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Saturday, 13 August 2011

Heredity of Civil Service Positions, A Social Disaster

Hyperlink to source text in Chinese: 公务员世袭化是社会大灾难
Translated, proofread by @krizcpec

Ran note: The controversy over “Rich 2G*” is yet to be over; the shock and anger that “Crown Prince Party” have caused in the public is gradually spreading across the country, a phenomenon that needs more discussion and attention from all sectors of society. To me, the problem is not just about the “Crown Prince Party”, it is also about government officials who have turned, through nepotism, civil service positions into heredity. In other words, civil servants as a most secure “iron rice bowl” during economic crisis is now hereditary, and the ratio of positions filled by favoritism is shockingly high. Below is a column I wrote for China in Perspective, which explored the problems of heredity of civil service position, comments are welcome.

September 2, 2009, 7:46 in Chengdu

Heredity of Civil Service Positions, A Social Disaster

Not long ago, Time Weekly had a row with over the statement that 91% of the country’s billionaires are children of top party officials. The former represented the voice from the people; the latter, the official. To me, the skeptical voice from the people sounded more rational and more believable, while the explanation from the official was weak and flimsy. There is a long history of the Crown Prince Party, with the massive power and influence they have, riding roughshod over political and economic activities in today's China. As the saying goes, ice three feet thick result not from coldness of just one day. Theories of regime changes like “power comes from within the barrel of a gun” and "those who fought to rule the country shall reign" make it a certainty that the authorities see a regime as private belongings of one party, or one faction that no one else can encroach on. The peaceful, non-violent way of regime change by means of election is deeply resented by officials whose huge, unfair advantage would be affected by such change.

That the Crown Prince Party are inheriting dominance in political and economic sectors is very obvious. This too happens in less lucrative sectors like that of art and culture. That is to say, wherever interests exist, one can expect to spot ubiquitous snatching hands of the Crown Prince Party. Without real, effective system that can restrain them, government officials of lower levels would follow bad examples set by those in higher positions, and the hereditary culture of the Crown Prince Party has spread across all levels of governments, manifesting itself in the forms of parental nepotism and of bureaucrats using their powers to seek unjust advantages for their descendants. Last year in the city of Benxi three China Youth League cadres were promoted. They all are children of leadership of that city. After being questioned by the media and the public, Sun Mingdi, one of those offspring, argued that children of government officials too have the talent needed to succeed. Indeed they do, and they are very capable of success. The very fact that they were born to official families itself make them geniuses when compared to offspring of people in the street. What difference is there between this argument and Jus sanguinis?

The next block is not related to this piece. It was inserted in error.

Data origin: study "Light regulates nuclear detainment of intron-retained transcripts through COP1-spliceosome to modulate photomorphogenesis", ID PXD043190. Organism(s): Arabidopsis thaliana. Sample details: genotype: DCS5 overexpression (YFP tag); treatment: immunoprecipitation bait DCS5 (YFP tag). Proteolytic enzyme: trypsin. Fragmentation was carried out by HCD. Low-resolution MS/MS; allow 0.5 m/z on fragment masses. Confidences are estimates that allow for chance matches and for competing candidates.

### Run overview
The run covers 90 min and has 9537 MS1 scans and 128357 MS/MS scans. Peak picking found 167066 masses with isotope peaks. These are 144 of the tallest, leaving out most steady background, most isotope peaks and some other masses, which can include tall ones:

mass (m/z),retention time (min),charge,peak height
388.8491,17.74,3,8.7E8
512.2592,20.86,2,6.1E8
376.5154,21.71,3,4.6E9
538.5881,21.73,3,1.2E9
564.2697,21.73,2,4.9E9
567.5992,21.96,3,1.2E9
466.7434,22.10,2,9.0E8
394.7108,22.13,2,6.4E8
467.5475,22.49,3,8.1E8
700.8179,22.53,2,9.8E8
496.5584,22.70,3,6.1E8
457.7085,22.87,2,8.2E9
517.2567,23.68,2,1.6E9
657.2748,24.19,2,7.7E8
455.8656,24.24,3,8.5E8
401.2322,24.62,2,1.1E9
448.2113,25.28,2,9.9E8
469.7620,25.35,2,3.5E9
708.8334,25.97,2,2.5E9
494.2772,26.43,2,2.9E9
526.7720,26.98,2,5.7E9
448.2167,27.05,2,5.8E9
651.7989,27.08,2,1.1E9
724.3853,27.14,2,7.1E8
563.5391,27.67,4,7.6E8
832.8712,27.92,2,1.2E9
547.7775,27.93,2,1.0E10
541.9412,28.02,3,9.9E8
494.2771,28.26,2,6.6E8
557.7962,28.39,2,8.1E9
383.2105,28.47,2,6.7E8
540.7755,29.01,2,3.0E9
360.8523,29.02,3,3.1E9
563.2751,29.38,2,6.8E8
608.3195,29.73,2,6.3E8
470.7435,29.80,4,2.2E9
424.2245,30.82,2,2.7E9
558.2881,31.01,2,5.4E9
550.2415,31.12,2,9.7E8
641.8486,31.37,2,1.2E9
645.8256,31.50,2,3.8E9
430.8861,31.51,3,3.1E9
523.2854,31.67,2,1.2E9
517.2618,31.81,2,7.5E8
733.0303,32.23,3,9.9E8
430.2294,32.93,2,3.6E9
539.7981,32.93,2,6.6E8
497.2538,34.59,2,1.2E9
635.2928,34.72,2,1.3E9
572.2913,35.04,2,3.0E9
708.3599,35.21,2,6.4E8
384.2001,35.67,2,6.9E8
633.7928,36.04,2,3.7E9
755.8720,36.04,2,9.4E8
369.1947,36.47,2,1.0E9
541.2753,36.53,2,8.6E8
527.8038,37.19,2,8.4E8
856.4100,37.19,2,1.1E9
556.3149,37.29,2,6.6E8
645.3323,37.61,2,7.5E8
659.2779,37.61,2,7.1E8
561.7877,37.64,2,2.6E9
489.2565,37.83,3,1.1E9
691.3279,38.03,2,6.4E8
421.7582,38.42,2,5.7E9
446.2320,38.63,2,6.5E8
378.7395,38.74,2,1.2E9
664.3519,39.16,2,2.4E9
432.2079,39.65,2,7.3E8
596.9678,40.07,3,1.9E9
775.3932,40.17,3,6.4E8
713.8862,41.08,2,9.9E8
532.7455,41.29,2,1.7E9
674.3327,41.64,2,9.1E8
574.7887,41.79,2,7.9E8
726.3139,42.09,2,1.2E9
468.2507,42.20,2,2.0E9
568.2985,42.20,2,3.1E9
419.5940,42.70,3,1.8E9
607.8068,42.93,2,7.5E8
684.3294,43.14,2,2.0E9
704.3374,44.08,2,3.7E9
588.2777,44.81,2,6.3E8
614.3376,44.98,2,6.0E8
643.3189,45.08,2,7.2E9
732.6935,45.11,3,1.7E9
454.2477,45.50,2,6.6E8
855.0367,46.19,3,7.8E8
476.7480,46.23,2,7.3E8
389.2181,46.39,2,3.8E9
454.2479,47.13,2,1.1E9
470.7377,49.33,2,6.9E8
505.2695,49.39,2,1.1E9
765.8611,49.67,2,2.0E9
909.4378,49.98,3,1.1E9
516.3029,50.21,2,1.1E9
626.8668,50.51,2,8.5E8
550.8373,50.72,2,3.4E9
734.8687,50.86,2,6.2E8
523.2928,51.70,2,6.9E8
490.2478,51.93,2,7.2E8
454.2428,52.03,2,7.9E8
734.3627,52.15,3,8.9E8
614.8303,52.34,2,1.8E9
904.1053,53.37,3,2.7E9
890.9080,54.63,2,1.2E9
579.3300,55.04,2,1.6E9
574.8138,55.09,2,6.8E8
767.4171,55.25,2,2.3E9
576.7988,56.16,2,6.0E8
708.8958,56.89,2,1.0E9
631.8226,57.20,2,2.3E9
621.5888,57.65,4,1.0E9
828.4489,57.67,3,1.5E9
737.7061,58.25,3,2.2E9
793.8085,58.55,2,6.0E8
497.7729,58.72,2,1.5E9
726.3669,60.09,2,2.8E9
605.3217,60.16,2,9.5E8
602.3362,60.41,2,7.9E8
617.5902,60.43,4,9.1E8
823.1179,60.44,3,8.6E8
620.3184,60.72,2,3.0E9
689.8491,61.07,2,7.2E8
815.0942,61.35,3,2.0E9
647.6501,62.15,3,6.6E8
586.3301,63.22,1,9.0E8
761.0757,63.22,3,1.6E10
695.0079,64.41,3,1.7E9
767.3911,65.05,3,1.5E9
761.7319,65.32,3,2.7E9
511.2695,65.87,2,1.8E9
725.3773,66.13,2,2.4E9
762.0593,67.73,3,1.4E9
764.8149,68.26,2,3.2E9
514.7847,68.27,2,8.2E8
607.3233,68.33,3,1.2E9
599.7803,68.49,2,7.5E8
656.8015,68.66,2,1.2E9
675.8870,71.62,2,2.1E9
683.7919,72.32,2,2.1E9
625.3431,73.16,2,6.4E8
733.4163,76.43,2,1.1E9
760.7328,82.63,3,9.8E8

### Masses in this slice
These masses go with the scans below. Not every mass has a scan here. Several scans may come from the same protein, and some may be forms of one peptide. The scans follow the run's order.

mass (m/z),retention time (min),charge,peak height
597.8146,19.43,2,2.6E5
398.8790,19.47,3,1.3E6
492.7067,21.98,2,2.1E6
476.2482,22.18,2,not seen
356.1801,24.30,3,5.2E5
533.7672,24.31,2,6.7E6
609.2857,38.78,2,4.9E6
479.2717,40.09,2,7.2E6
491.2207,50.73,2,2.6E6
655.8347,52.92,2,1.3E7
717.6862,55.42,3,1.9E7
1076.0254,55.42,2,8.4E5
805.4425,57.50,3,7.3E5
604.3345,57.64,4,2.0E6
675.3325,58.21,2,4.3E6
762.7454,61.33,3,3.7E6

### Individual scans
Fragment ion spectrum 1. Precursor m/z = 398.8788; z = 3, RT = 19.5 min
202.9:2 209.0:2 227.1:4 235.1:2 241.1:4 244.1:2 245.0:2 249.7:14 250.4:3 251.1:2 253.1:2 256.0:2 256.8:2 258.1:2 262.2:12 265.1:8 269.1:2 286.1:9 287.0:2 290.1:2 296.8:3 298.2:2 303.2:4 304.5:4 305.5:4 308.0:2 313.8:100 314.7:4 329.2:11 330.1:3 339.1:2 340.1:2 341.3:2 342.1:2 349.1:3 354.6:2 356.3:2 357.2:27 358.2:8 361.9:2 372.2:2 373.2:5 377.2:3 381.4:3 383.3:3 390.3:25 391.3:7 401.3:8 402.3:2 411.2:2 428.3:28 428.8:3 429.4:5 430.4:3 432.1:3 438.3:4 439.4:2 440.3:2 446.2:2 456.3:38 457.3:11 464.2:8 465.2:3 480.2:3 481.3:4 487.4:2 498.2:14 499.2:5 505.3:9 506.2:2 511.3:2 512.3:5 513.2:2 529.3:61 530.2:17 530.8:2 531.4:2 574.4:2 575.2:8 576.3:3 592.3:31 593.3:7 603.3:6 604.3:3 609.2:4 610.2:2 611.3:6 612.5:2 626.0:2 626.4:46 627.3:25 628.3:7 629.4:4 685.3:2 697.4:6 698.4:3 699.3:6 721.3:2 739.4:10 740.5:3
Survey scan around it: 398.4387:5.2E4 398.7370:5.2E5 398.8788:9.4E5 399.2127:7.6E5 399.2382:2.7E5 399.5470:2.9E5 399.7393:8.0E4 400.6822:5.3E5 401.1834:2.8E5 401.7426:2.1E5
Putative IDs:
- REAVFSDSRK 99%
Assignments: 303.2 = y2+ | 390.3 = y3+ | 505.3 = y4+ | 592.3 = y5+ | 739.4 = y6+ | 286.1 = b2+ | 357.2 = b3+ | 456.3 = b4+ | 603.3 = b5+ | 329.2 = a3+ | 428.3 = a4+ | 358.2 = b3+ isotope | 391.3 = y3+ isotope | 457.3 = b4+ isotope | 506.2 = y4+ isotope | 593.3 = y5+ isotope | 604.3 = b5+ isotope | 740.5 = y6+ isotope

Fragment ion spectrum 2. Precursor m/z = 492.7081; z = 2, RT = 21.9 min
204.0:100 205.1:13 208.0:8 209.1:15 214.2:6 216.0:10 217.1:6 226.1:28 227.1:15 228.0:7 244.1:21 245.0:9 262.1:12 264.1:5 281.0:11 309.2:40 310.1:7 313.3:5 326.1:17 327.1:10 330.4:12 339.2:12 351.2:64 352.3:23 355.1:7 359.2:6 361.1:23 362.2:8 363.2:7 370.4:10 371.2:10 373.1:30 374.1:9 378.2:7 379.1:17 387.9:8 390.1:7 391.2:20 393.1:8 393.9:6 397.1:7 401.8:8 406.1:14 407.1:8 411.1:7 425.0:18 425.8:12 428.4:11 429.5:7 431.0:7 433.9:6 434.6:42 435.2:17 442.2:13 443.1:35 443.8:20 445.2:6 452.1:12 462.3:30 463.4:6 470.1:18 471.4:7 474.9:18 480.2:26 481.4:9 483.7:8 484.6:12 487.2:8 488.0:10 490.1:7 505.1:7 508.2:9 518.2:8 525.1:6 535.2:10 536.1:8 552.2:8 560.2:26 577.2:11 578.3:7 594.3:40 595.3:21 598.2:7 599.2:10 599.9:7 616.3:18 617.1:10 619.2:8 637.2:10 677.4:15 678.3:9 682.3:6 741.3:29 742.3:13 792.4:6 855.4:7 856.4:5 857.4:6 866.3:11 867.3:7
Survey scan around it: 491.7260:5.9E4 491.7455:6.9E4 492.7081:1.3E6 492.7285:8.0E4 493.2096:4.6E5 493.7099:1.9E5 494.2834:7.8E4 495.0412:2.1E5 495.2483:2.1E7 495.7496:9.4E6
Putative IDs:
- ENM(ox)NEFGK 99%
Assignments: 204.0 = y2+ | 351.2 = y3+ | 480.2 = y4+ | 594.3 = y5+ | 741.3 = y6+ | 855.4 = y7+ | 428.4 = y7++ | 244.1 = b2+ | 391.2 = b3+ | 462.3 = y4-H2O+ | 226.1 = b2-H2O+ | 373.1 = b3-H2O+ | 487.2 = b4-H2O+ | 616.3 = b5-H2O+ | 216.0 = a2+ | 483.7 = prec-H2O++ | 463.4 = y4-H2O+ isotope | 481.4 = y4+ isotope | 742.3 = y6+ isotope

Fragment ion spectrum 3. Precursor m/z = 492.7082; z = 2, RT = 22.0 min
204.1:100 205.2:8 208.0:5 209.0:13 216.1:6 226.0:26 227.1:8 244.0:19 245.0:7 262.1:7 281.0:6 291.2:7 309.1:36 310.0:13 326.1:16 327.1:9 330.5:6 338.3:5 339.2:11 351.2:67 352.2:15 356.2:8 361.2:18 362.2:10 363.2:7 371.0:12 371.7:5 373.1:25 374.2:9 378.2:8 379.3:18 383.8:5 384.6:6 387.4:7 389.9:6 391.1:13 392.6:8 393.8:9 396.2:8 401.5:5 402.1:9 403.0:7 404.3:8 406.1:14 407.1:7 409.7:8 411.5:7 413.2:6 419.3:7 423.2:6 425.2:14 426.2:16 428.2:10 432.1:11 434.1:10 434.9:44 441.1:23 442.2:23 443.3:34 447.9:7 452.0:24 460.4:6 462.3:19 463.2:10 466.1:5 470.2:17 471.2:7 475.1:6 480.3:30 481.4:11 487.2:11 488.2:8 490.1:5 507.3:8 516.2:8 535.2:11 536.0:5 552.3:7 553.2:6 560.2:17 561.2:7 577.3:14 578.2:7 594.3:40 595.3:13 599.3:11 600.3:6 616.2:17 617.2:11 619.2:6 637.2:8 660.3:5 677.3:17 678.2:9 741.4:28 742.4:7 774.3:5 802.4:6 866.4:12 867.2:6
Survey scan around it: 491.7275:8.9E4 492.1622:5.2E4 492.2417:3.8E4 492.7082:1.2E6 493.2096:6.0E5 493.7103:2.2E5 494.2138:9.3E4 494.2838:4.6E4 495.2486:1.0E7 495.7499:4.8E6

Heredity of government official positions and civil service posts, and people cheating during civil service examination were originally done secretly. Now these are done in broad daylight, oblivious to criticism from the public. In the past they needed the fig leaf of “serving the public”, now they don't need this anymore. For the huge potential benefits, they fight with their gloves off. One of the incidents that illustrates this happened during Huangshan civil service examination, officials arranged government vehicles to send their children to sit for it. Although they did sit for that examination, the fact that they got there on government vehicles raised eyebrows. These examinees had to be “different” even when it came to sitting for a civil service examination, without any worries that that would reveal their identity. And how passionate and daring the officials had been in protecting the unjust benefits of their children! Recently at Gushi county, Henan province, twelve cadres were appointed, most of them children of officials; minister of organization came out and said, “our procedures are legal.” What was meant by that? Who set those procedures? Who made those laws? Has it been approved by the public? Has it credibility? Children of current or out-going cadres are being blatantly handpicked to fill government positions, all the masses know is that it's a result from officials conferring interests on one another, and that it's a hereditary privilege. Where then is openness and fairness?